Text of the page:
Skin in the game. To tap into the on-the-go market, a broad range of players (automakers, governments, fleet managers, power utilities, real estate developers and commercial charging firms) are investing, with various business models taking shape (i.e., public-private partnerships). Whether a standalone charging station, a workplace host offering charging as an employee perk or a retail host utilizing EV charging to boost foot traffic, we envision cross-industry partnerships serving EV drivers on shorter trips. Plugging in on longer trips will also likely involve planning a desired experience (e.g., dining, shopping at a mall) during a charge-up. In the long run, we expect the EV-charging market to settle into four segments, identical to the retail gasoline market: convenience, price, loyalty and quality.

Incentivizing the future of charging. President Joe Biden announced measures to accelerate adoption with a plan to deploy 500,000 new public charging stations by 2030. Exactly how this will play out isn’t clear. However, political will at the federal, state and municipal levels will be critical to support a national public charging infrastructure build-out which will, in turn, support greater adoption of EVs.  

Helping to reduce costs for the commercial charging infrastructure via incentives such as tax credits is one key way federal, state and local governments can take a lead in reducing costs for consumers on the path to support a national EV charging build-out. In January 2020, the Alternative Fuel Infrastructure Tax Credit was retroactively reinstated. It provides businesses a 30% (up to $30,000) tax credit for EV charging stations installed and in service from 2018 through the end of 2021. Some state and municipal governments as well as utilities also offer tax credits, rebates and grants (for both homeowners and businesses) to support the growth of EV-charging investments.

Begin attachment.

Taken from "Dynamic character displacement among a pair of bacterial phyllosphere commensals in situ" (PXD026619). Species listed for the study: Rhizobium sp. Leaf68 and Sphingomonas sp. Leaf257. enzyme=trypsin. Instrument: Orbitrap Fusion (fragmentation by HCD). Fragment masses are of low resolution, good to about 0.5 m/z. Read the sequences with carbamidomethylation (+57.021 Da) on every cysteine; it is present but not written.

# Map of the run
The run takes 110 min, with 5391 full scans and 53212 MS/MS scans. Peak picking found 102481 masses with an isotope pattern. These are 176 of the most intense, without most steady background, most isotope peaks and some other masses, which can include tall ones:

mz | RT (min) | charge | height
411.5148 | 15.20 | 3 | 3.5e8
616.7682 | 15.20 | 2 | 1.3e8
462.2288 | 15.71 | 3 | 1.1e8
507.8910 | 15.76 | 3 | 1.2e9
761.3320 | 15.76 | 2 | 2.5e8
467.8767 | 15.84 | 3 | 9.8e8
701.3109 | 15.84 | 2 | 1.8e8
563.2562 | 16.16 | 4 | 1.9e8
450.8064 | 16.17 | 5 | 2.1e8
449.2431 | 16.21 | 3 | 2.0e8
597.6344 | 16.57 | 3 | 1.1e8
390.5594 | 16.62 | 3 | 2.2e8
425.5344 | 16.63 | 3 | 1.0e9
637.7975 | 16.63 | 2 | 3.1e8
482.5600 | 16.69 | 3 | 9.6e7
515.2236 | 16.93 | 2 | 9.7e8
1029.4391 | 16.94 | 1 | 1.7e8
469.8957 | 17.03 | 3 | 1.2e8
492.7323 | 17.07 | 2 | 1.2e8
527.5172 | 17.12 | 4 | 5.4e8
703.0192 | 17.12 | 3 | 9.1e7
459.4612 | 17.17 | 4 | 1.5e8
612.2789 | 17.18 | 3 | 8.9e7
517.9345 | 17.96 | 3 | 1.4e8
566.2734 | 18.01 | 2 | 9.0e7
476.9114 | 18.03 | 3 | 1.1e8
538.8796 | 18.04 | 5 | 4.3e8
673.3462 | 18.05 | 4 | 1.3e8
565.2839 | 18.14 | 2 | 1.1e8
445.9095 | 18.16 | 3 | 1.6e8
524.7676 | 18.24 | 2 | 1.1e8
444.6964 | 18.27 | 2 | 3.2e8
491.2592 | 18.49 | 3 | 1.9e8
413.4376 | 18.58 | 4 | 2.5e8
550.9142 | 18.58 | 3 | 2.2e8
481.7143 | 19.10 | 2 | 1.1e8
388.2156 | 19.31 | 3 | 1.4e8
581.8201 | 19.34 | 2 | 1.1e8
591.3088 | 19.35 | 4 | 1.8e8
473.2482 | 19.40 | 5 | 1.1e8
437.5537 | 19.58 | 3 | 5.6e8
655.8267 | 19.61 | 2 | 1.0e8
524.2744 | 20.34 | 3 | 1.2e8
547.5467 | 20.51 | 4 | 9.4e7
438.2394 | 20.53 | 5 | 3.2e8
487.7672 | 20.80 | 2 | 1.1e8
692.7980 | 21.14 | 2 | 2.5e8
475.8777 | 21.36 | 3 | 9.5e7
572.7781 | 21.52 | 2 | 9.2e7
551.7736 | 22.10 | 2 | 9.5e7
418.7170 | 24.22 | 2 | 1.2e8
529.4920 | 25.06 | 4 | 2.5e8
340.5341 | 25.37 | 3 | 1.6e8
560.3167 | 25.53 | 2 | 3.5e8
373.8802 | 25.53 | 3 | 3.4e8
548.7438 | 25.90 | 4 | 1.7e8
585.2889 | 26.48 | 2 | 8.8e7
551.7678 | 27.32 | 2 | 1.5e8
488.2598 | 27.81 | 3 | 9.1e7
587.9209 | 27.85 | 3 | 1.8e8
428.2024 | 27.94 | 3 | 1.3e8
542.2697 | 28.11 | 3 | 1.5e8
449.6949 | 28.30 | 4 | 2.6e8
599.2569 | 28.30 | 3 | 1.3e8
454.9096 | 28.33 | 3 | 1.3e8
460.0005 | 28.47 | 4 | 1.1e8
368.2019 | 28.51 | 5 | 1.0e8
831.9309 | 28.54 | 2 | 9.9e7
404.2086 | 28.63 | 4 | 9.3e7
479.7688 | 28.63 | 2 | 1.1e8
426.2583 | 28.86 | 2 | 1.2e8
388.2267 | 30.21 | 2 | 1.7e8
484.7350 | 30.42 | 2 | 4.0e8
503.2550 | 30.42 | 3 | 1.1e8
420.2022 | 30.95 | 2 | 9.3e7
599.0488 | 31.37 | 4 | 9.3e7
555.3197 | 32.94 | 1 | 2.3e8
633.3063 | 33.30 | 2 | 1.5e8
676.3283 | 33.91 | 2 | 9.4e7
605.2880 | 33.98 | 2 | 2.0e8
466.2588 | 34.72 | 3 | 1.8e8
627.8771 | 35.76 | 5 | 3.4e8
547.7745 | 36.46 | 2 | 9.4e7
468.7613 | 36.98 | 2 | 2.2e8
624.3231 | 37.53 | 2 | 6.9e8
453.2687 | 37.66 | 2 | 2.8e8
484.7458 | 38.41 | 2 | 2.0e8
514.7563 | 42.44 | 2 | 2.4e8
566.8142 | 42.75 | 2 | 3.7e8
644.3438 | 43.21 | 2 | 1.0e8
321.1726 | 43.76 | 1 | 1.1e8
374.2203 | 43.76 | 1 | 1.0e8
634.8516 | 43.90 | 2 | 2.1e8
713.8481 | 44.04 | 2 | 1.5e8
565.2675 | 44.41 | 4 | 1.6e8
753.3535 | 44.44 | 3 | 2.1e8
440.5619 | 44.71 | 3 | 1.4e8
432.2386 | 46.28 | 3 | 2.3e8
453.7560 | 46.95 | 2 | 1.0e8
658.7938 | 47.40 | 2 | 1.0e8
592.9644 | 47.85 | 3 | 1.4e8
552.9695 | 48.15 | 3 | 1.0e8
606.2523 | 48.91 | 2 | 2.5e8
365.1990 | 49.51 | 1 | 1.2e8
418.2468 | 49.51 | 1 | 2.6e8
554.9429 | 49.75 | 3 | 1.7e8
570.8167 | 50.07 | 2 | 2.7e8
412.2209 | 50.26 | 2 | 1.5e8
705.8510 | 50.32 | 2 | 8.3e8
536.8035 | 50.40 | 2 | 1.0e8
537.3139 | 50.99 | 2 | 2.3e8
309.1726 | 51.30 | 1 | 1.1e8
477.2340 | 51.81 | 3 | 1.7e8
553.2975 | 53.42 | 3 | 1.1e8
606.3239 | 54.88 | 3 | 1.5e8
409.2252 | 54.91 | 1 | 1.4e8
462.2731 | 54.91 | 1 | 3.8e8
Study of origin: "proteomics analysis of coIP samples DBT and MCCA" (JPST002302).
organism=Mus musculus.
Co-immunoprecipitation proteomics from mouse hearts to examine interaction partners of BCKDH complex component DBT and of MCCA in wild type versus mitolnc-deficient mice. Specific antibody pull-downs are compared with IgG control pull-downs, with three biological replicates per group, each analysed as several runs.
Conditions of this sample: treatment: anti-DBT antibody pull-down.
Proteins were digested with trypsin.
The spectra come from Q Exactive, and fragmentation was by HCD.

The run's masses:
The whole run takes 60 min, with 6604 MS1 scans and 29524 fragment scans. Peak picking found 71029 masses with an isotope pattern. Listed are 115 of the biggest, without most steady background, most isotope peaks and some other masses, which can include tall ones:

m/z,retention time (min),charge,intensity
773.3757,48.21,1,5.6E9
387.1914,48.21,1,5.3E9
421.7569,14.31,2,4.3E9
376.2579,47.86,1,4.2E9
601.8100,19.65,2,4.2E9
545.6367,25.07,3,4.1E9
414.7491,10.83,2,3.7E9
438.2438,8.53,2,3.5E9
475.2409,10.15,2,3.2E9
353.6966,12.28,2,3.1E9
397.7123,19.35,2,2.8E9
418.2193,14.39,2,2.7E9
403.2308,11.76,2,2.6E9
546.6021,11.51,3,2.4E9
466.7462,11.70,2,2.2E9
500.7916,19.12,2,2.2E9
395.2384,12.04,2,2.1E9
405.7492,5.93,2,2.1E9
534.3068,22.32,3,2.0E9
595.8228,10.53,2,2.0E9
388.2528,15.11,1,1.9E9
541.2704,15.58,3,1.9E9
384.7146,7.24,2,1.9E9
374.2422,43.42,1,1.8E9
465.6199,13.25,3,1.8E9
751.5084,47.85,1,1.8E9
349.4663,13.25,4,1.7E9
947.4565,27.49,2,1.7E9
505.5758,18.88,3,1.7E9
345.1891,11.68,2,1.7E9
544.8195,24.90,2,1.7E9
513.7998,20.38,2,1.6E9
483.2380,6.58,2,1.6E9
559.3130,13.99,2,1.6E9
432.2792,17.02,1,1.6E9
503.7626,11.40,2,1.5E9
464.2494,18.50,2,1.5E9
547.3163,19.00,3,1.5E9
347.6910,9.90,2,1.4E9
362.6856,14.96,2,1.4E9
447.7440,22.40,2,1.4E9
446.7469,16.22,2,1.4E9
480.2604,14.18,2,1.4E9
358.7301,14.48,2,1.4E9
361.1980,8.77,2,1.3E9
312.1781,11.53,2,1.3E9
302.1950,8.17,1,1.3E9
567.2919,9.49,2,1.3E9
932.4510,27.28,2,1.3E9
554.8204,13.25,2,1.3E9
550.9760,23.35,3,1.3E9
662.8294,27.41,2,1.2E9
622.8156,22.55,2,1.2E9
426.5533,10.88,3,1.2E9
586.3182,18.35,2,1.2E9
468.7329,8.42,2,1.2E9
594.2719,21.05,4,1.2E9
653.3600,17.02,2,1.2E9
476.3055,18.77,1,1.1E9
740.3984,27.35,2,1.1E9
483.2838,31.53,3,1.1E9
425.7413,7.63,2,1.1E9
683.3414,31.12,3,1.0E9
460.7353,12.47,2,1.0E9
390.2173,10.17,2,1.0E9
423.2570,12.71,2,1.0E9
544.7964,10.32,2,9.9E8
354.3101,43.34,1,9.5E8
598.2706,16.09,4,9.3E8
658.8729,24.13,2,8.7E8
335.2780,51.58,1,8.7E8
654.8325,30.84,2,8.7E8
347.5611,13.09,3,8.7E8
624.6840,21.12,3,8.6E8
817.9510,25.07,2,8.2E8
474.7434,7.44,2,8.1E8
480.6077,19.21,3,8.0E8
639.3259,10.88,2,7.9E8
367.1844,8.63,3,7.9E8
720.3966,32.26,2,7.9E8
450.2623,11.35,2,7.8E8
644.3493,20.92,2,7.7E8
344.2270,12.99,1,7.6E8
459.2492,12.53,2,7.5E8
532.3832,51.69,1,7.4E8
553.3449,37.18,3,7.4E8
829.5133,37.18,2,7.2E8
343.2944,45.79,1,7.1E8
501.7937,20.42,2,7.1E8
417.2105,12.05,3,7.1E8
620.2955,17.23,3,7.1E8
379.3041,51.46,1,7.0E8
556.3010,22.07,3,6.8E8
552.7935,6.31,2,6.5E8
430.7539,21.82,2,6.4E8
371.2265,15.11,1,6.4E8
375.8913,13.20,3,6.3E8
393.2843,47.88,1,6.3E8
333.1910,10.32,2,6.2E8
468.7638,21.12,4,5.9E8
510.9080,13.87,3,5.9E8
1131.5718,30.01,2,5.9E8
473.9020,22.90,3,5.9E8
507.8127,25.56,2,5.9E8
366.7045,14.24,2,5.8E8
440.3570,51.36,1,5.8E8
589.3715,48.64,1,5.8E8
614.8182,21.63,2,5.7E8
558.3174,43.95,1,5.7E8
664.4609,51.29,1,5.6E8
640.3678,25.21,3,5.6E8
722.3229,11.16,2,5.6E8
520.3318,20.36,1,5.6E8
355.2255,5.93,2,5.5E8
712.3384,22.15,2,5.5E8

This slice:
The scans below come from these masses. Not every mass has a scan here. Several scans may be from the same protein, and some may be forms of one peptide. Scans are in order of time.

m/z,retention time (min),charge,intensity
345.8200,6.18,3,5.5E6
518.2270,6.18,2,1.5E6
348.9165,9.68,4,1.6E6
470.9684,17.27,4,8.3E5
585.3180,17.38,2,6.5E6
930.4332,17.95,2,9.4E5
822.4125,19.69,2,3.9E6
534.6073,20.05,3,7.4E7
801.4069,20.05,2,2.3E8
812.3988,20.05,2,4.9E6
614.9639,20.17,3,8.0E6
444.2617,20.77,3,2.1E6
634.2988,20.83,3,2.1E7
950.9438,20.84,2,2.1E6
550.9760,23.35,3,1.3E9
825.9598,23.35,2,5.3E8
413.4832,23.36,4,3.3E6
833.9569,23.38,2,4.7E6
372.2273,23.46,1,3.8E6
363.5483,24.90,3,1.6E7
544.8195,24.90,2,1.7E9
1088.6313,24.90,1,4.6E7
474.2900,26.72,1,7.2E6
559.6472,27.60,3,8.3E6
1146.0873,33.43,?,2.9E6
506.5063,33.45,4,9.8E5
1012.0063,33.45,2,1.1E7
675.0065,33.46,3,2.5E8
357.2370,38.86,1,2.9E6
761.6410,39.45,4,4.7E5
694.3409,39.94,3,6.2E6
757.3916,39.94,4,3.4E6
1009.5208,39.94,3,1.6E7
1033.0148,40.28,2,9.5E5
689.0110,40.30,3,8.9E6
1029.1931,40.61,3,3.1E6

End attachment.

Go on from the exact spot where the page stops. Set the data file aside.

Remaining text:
Such initiatives to develop commercial EV-charging infrastructure are a great start, and take a page out of the playbook used to support the growth of renewable energy over the last decade. Making EV charging a viable and attractive investment will also do much to grow the nation’s electrification of its transportation.

Expanding such investment incentives will likely become ever more important, as both public and private sectors strive to ensure that the EV charging infrastructure keeps pace with vehicle adoption. And perhaps the federal government can do even more by, for example, raising the tax credit for charging development beyond 30% or offer guaranteed loans. And, as price parity with ICE vehicles approaches, government investment in the charging infrastructure may well become a much more pressing issue than providing incentives to purchase EVs.